Journal of Materials Science

, Volume 42, Issue 21, pp 8919–8933 | Cite as

Insights into whole bone and tooth function using optical metrology

  • Ron ShaharEmail author
  • Steve Weiner
Nano- and micromechanical properties of hierarchical biological materials


Understanding the relations between the mechanical responses of whole entities, their materials properties and their structures, is a challenge. This challenge is greatly enhanced when the material itself is complex, and when the entity it forms has a convoluted shape. It is for these reasons that it is still beyond the state-of-the-art to predict and fully understand the mechanical functions of whole biological entities such as bones and teeth. Recent advances in optical metrology open up new opportunities as they enable the precise and accurate mapping of the manner in which the entire surface of a whole stiff mineralized tissue deforms. Furthermore these data can be obtained non-destructively and without contact with the sample. Data of this kind create the exciting possibility of relating the complex distribution of mechanical properties of loaded biological materials such as bone and teeth and their microstructures to deformations and strains. Such studies could improve our understanding of normal physiological processes such as skeletal aging, as well as disease processes such as osteoporosis. They also provide opportunities for engineers designing bio-inspired materials to study the principles, advantages, and characteristics of the behavior of hierarchical and multifunctional materials.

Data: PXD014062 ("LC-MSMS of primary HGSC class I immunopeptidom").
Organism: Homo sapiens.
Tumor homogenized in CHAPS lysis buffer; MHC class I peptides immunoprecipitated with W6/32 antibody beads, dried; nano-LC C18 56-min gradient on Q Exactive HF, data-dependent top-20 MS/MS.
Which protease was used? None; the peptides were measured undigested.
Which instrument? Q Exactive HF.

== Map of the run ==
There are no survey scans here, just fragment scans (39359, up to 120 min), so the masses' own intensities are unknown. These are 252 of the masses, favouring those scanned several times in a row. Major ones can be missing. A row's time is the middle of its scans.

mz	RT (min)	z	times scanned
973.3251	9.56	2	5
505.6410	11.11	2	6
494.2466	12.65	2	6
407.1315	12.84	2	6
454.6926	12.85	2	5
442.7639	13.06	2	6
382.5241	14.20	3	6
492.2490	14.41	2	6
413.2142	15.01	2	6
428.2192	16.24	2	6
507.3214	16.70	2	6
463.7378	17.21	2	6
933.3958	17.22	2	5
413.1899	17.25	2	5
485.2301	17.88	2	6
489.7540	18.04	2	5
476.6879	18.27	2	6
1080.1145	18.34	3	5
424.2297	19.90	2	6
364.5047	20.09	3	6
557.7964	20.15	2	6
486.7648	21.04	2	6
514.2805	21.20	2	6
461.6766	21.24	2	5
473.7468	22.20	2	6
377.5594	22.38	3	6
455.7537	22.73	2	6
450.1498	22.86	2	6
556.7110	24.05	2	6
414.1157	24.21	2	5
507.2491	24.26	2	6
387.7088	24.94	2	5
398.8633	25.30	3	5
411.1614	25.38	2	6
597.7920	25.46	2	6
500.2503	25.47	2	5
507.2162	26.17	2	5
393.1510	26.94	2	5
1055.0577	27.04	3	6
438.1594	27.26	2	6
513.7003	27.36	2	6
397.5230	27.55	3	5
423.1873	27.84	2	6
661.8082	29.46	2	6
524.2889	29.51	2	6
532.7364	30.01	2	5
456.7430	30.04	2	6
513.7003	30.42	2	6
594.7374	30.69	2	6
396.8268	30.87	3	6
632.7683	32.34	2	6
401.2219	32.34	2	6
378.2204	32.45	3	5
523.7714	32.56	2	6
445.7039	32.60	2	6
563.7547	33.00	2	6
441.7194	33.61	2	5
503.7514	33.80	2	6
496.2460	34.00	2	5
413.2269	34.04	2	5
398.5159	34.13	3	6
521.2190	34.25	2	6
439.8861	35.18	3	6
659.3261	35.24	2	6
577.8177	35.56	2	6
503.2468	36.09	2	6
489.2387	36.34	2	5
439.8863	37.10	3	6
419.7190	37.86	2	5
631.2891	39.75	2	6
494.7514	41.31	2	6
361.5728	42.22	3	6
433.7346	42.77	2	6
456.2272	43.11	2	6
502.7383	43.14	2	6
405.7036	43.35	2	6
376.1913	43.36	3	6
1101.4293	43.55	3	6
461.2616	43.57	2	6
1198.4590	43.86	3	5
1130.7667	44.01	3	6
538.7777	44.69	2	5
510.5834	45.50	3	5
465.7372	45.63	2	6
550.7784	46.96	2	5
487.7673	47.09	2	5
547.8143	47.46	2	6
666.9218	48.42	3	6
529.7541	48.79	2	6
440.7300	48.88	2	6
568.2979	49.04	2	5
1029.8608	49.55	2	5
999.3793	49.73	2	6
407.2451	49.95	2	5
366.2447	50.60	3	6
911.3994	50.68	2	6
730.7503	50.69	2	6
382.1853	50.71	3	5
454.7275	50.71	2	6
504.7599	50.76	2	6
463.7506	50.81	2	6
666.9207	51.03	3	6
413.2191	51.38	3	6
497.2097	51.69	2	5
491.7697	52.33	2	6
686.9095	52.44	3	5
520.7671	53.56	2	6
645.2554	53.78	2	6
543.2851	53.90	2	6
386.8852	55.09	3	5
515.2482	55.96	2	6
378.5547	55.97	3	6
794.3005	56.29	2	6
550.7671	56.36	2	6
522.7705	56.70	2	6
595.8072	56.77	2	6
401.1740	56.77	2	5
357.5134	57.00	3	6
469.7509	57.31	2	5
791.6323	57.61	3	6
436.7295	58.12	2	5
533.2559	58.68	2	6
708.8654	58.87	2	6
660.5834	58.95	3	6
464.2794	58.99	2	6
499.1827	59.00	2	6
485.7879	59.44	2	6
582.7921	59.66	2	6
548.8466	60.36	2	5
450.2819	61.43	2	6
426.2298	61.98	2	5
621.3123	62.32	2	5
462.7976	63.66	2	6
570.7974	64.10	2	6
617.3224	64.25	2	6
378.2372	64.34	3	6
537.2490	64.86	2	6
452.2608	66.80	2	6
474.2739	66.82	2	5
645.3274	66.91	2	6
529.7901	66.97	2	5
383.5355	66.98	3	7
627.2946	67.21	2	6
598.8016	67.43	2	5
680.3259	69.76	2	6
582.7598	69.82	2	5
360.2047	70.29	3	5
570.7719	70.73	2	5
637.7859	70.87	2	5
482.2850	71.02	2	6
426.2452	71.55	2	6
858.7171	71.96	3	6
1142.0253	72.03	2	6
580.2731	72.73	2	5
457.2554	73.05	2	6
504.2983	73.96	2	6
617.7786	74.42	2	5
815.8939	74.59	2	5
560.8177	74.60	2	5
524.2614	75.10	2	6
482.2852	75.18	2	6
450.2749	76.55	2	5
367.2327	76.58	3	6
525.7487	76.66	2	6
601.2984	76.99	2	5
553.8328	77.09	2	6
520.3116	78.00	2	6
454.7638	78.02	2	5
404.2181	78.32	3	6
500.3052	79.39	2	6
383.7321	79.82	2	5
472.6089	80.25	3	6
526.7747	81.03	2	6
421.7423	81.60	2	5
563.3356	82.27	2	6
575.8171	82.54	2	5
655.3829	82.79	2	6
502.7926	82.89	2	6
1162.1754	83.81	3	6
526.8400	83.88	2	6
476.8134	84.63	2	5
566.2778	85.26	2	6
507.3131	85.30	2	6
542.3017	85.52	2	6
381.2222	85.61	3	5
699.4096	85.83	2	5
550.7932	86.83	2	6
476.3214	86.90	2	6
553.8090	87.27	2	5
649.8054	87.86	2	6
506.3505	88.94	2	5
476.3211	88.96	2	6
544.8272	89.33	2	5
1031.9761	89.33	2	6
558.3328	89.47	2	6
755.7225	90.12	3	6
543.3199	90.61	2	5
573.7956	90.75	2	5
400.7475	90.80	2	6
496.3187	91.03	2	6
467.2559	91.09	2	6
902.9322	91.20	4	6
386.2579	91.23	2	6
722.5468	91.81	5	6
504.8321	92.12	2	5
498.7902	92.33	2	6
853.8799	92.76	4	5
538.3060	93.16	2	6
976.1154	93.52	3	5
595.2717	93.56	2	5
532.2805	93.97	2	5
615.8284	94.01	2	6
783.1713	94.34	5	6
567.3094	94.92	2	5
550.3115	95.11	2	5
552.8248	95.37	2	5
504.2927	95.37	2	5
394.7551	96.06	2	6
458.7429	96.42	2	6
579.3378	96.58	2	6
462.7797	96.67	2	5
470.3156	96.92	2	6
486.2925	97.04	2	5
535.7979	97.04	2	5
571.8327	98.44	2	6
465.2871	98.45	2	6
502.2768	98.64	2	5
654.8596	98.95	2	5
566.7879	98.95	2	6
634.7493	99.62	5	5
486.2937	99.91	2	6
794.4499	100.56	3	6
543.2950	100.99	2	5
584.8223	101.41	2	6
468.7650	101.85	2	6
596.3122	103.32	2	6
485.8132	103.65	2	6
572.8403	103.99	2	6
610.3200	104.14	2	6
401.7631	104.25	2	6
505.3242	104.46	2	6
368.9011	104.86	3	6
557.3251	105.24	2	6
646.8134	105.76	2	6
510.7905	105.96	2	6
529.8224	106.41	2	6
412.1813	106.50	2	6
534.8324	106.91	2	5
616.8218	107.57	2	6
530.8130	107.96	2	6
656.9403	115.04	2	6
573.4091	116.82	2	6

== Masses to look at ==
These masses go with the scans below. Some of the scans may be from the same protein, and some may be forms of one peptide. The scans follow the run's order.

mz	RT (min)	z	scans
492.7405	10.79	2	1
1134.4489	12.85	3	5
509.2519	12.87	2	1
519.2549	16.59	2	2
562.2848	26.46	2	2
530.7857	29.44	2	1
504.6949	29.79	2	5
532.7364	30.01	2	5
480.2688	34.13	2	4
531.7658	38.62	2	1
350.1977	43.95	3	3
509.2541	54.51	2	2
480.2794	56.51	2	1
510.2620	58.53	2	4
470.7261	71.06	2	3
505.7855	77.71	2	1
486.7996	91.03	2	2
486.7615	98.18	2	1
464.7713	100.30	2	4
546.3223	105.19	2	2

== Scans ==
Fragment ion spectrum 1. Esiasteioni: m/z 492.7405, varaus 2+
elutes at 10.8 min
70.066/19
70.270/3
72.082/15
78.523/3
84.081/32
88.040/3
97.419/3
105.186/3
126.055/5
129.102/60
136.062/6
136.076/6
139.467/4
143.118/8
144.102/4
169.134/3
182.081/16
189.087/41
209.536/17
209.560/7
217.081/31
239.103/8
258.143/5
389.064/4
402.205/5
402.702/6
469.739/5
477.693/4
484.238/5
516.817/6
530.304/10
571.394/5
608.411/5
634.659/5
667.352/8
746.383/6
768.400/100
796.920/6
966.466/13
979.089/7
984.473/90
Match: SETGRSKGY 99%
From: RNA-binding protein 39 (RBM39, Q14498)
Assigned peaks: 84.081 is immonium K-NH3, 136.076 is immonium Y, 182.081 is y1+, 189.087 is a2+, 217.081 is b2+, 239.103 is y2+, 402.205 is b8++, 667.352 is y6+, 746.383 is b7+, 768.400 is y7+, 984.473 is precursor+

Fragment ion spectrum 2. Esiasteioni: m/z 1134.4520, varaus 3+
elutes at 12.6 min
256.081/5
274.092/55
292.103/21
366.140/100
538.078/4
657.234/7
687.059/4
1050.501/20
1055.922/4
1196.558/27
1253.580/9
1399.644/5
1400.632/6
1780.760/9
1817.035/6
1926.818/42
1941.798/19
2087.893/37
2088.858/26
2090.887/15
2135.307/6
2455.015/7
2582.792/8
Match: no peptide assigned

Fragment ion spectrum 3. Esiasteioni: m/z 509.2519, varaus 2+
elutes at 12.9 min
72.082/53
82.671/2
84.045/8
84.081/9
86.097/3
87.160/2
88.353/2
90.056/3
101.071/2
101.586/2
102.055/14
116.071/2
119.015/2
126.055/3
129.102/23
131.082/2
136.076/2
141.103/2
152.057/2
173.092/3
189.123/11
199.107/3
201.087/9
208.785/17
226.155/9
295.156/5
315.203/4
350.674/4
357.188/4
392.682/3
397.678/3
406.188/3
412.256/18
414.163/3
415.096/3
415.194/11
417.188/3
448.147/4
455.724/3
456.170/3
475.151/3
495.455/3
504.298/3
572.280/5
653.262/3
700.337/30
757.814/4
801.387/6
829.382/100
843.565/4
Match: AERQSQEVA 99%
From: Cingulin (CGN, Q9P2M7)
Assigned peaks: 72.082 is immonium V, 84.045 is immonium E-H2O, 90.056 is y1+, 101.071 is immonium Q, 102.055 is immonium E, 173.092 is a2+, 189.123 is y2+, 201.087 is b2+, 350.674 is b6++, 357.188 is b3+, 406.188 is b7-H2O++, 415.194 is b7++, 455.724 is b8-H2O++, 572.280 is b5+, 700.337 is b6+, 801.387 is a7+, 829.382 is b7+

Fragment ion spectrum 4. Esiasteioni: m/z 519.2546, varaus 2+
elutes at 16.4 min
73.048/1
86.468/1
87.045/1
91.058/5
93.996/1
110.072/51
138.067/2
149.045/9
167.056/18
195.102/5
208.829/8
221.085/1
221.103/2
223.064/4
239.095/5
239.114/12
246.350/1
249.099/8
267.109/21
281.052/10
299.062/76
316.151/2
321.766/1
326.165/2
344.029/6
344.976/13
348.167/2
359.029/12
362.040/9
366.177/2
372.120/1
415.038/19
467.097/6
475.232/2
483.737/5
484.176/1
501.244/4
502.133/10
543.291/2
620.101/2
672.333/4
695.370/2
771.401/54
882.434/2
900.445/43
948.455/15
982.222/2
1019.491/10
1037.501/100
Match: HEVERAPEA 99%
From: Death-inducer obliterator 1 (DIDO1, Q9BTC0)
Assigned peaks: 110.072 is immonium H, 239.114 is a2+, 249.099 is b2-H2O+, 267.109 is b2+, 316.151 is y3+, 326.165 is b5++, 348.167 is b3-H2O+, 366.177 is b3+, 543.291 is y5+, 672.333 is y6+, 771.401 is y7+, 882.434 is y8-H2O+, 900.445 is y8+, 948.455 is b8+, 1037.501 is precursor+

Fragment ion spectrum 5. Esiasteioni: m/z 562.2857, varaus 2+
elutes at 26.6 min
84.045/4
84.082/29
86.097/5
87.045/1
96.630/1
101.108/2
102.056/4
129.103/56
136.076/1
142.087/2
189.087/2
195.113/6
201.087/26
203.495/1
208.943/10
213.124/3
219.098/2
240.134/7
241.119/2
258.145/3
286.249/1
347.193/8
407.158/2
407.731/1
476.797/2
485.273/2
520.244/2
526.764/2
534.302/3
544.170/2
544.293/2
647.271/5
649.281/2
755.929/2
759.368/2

In this manuscript we review optical metrology methods, highlight studies of whole body function for bones and teeth, and in particular those studies that provide insights into structure-function relations. We also outline the potential for future studies.


Cancellous Bone Digital Image Correlation Holographic Interferometry Soft Zone Electronic Speckle Pattern Interferometry 
These keywords were added by machine and not by the authors. This process is experimental and the keywords may be updated as the learning algorithm improves.



The authors wish to thank Dr. Paul Zaslansky and Dr. Meir Barak for helpful suggestions and discussions. S. W. is the incumbent of the Dr. Walter and Dr. Trude Burchardt Professorial Chair of Structural Biology. Support for this research was provided from grant RO1 DE006954 from the National Institute of Dental and Craniofacial Research to Dr. Stephen Weiner, Weizmann Institute of Science.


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Copyright information

© Springer Science+Business Media, LLC 2007

Authors and Affiliations

  1. 1.Koret School of Veterinary MedicineThe Hebrew University of JerusalemRehovotIsrael
  2. 2.Department of Structural BiologyWeizmann Institute of ScienceRehovotIsrael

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